Schumer Should Mind His Own Business

What does Chuck Schumer know about Wisconsin?

A lot, apparently. Or so he says. New York’s senior senator, who rarely misses a chance to play the populist card, has seized on the fiscal crisis in Madison to raise his profile and a few campaign dollars as well. Mr. Schumer recently sent a mass email to supporters condemning Wisconsin Governor Scott Walker’s attempts to limit collective bargaining rights for public employees. He urged recipients to send checks to the Democratic Party to prevent Mr. Walker from taking “America back to the 1920s.”

Presumably the senator’s staff historian is aware that the 1920s were known in these parts as the Roaring ’20s, a time of heady (albeit illusory) prosperity on Wall Street and Main Street alike. Taking America back to times of plenty may not be such a bad idea, but that’s clearly not what Mr. Schumer had in mind. He is suggesting that Governor Walker and others like him are determined to turn public employees into serfs simply because they share Franklin Roosevelt’s belief that collective bargaining rights shouldn’t apply to public employees.

Mr. Schumer should stay out of Wisconsin’s business. What’s more, he and like-minded people ought to bear in mind that 21st-century voters are less concerned about the 1920s than they are about the 2020s. They are wondering if states and the nation itself will be bankrupt by the end of this decade because public-employee unions have demanded and received benefits that are simply unaffordable and increasingly unfair.

Governor Walker has his sights set not on the next election, which generally is the extent of Senator Schumer’s vision, but on the next generation of Wisconsin taxpayers. He knows what nearly every other governor knows–that state governments (and local governments, and the federal government) must reform their pension and benefits systems now. Not next year. Not in 2016. Now.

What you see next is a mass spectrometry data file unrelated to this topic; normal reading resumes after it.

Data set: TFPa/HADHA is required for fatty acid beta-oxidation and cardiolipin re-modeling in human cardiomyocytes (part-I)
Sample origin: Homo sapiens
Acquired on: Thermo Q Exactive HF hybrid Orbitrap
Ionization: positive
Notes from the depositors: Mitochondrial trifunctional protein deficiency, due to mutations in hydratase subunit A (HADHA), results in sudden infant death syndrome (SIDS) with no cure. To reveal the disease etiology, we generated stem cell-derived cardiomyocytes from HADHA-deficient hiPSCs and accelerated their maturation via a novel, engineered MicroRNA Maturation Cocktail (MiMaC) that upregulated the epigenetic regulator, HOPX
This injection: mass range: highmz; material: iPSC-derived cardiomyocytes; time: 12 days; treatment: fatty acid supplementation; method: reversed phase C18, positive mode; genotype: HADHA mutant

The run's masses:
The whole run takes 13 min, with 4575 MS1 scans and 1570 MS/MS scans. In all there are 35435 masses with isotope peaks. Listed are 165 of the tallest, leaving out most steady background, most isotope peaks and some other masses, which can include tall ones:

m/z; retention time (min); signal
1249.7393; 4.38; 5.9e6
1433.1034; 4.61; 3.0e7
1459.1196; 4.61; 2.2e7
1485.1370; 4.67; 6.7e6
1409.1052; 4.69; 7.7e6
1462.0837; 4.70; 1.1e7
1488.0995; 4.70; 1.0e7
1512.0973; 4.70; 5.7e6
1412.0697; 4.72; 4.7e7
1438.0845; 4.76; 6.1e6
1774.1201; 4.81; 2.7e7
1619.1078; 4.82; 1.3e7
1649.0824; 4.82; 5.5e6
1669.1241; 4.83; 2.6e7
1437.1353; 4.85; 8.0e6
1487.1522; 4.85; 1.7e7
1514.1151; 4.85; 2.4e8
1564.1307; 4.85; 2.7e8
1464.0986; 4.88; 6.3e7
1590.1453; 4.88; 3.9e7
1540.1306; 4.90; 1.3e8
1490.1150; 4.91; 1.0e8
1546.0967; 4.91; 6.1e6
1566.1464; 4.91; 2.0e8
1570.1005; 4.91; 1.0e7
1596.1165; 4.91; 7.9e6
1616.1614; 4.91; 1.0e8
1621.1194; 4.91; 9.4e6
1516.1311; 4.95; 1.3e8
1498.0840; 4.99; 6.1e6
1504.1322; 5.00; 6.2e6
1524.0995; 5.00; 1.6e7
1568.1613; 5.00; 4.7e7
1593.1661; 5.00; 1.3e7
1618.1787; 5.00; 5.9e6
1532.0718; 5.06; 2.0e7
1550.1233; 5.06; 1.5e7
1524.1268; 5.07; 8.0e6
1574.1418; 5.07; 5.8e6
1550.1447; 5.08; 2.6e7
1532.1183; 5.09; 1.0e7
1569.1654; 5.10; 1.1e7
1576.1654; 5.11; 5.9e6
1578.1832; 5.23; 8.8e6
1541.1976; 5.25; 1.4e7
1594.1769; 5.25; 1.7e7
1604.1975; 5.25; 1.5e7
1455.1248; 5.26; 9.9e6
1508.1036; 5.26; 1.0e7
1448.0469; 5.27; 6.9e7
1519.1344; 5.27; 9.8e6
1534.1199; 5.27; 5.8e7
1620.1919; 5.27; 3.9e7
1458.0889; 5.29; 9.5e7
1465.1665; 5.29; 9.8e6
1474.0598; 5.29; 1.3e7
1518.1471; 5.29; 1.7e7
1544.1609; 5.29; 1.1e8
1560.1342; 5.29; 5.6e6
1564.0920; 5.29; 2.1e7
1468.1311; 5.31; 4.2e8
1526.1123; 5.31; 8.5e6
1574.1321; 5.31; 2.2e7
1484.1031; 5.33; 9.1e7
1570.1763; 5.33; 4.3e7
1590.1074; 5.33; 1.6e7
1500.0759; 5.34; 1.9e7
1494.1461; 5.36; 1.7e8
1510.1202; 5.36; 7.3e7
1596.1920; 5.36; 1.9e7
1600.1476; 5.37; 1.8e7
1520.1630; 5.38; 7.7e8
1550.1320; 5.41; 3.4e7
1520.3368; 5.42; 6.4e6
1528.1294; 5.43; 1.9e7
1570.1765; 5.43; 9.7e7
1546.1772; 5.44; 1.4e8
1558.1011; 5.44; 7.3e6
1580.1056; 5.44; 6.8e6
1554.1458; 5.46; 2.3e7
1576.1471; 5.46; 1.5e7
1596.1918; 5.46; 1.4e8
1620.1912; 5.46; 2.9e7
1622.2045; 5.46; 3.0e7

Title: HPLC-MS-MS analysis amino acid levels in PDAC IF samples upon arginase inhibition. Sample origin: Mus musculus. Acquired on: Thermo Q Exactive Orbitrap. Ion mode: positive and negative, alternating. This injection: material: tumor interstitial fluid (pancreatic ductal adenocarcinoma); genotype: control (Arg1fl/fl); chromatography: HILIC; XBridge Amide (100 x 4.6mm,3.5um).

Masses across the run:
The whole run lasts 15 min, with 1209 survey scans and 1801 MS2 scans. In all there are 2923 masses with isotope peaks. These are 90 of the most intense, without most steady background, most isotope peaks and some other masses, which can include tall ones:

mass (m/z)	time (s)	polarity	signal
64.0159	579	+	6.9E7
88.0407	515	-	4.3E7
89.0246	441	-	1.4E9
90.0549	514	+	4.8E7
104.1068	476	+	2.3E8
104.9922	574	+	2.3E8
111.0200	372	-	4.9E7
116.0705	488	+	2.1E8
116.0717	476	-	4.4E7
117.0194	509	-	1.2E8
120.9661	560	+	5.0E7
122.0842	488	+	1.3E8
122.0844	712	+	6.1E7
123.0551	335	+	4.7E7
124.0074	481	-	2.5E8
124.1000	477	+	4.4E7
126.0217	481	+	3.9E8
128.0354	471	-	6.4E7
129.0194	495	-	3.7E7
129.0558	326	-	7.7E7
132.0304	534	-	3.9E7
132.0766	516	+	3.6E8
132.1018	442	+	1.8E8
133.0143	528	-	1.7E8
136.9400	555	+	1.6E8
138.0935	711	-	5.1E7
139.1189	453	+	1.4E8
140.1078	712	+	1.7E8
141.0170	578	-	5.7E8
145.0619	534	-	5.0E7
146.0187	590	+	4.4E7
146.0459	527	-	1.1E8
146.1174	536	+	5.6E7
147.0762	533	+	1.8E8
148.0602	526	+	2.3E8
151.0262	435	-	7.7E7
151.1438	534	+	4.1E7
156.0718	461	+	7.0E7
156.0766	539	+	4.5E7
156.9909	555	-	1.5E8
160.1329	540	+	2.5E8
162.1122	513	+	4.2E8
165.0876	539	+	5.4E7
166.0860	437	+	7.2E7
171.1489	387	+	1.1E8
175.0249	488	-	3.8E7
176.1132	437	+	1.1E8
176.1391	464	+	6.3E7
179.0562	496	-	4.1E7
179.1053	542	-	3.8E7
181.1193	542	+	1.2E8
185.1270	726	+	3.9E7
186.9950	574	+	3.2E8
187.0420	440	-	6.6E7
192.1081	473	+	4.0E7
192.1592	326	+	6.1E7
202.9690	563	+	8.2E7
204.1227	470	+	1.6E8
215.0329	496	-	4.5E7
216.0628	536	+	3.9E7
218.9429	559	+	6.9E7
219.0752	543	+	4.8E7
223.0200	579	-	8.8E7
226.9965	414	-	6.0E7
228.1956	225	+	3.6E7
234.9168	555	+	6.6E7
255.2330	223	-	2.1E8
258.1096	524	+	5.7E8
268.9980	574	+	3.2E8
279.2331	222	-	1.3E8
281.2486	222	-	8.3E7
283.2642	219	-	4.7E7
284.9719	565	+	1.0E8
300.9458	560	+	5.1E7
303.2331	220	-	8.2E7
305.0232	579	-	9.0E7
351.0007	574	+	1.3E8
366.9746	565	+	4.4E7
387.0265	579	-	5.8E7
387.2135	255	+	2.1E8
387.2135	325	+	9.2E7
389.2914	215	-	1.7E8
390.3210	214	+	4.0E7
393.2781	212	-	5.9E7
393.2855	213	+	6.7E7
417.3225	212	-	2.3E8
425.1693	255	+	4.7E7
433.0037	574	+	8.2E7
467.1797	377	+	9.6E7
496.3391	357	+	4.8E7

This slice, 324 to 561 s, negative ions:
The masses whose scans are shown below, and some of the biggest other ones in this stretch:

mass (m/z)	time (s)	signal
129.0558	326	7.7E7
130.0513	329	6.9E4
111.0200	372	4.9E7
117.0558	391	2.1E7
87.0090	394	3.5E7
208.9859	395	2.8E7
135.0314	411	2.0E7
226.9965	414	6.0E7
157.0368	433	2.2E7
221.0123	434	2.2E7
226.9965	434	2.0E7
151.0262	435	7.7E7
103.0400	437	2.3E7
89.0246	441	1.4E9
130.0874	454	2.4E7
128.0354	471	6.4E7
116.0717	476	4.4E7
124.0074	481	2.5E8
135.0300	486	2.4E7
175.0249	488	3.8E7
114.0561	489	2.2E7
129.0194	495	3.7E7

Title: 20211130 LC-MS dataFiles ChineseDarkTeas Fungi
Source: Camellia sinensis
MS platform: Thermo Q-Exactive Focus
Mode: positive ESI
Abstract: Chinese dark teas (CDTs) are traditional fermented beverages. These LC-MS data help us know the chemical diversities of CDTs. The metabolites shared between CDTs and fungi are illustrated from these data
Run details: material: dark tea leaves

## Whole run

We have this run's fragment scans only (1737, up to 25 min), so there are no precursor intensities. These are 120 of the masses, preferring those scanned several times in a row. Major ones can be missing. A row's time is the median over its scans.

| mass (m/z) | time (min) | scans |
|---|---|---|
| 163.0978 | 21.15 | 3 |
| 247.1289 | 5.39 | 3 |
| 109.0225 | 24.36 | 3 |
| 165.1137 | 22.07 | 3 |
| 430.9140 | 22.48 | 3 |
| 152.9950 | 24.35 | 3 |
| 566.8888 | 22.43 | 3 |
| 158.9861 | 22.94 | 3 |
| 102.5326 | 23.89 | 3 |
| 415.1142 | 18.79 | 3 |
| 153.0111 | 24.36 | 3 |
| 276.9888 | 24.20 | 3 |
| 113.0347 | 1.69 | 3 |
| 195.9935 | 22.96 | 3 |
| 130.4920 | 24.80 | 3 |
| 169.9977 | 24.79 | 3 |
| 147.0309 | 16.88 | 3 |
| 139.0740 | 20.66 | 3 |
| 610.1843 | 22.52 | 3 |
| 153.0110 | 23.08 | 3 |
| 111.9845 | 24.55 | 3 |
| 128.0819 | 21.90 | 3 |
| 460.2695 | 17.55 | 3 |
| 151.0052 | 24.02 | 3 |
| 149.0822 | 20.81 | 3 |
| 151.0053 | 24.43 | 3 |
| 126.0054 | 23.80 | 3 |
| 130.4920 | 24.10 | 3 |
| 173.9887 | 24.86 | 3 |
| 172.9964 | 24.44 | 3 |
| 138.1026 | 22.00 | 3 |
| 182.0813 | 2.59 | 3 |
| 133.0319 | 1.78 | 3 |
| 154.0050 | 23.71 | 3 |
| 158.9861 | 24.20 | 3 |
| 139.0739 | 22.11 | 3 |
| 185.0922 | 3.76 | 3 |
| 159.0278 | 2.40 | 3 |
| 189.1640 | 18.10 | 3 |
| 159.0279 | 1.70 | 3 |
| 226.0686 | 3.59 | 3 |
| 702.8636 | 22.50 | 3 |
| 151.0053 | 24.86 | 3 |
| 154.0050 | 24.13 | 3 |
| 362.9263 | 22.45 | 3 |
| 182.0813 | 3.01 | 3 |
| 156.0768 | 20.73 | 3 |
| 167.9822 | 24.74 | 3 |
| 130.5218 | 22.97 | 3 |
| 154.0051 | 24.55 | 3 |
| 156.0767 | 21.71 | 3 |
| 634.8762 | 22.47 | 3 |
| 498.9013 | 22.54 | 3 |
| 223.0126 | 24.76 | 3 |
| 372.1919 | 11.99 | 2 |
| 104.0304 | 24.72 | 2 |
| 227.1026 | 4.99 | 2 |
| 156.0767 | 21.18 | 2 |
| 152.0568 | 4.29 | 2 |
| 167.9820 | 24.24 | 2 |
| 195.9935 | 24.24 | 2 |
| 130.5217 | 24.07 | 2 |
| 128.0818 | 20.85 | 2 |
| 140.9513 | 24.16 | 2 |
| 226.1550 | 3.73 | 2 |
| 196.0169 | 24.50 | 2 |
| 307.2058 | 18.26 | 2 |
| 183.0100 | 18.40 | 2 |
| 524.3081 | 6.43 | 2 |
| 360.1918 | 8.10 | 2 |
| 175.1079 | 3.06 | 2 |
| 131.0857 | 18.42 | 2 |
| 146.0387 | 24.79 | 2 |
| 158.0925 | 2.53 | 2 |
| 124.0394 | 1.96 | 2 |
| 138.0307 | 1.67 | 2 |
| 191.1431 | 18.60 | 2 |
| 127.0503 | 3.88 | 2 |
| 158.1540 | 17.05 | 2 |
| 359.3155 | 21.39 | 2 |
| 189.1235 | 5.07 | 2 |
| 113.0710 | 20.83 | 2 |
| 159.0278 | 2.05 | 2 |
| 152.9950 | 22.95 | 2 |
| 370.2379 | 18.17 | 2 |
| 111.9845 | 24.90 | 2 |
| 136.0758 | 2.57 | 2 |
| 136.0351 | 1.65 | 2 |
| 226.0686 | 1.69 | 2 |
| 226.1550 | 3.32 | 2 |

Governor Walker argues that the only way to achieve radical change is to eliminate collective bargaining for most state workers. It is an extreme idea, but these are extreme times. The main flaw in the governor’s proposal is that it doesn’t go far enough–he wants to exempt firefighters, state troopers and police officers, who, generally speaking, tend to have the most generous benefits. In Wisconsin, the police and firefighter unions also tend to support Republican candidates.

Still, Mr. Walker has shown the courage to challenge the status quo and recognize reality. Unlike Mr. Schumer, he isn’t worried about 1920. He is looking ahead to 2020–just nine years away. And he doesn’t like what he sees.

Public-employee unions have far too much power–often their political clout allows them to choose who will sit across from them at the bargaining table. It’s time for a reality check. Governor Walker is doing just that in Wisconsin. Senator Schumer would be wise to watch and learn.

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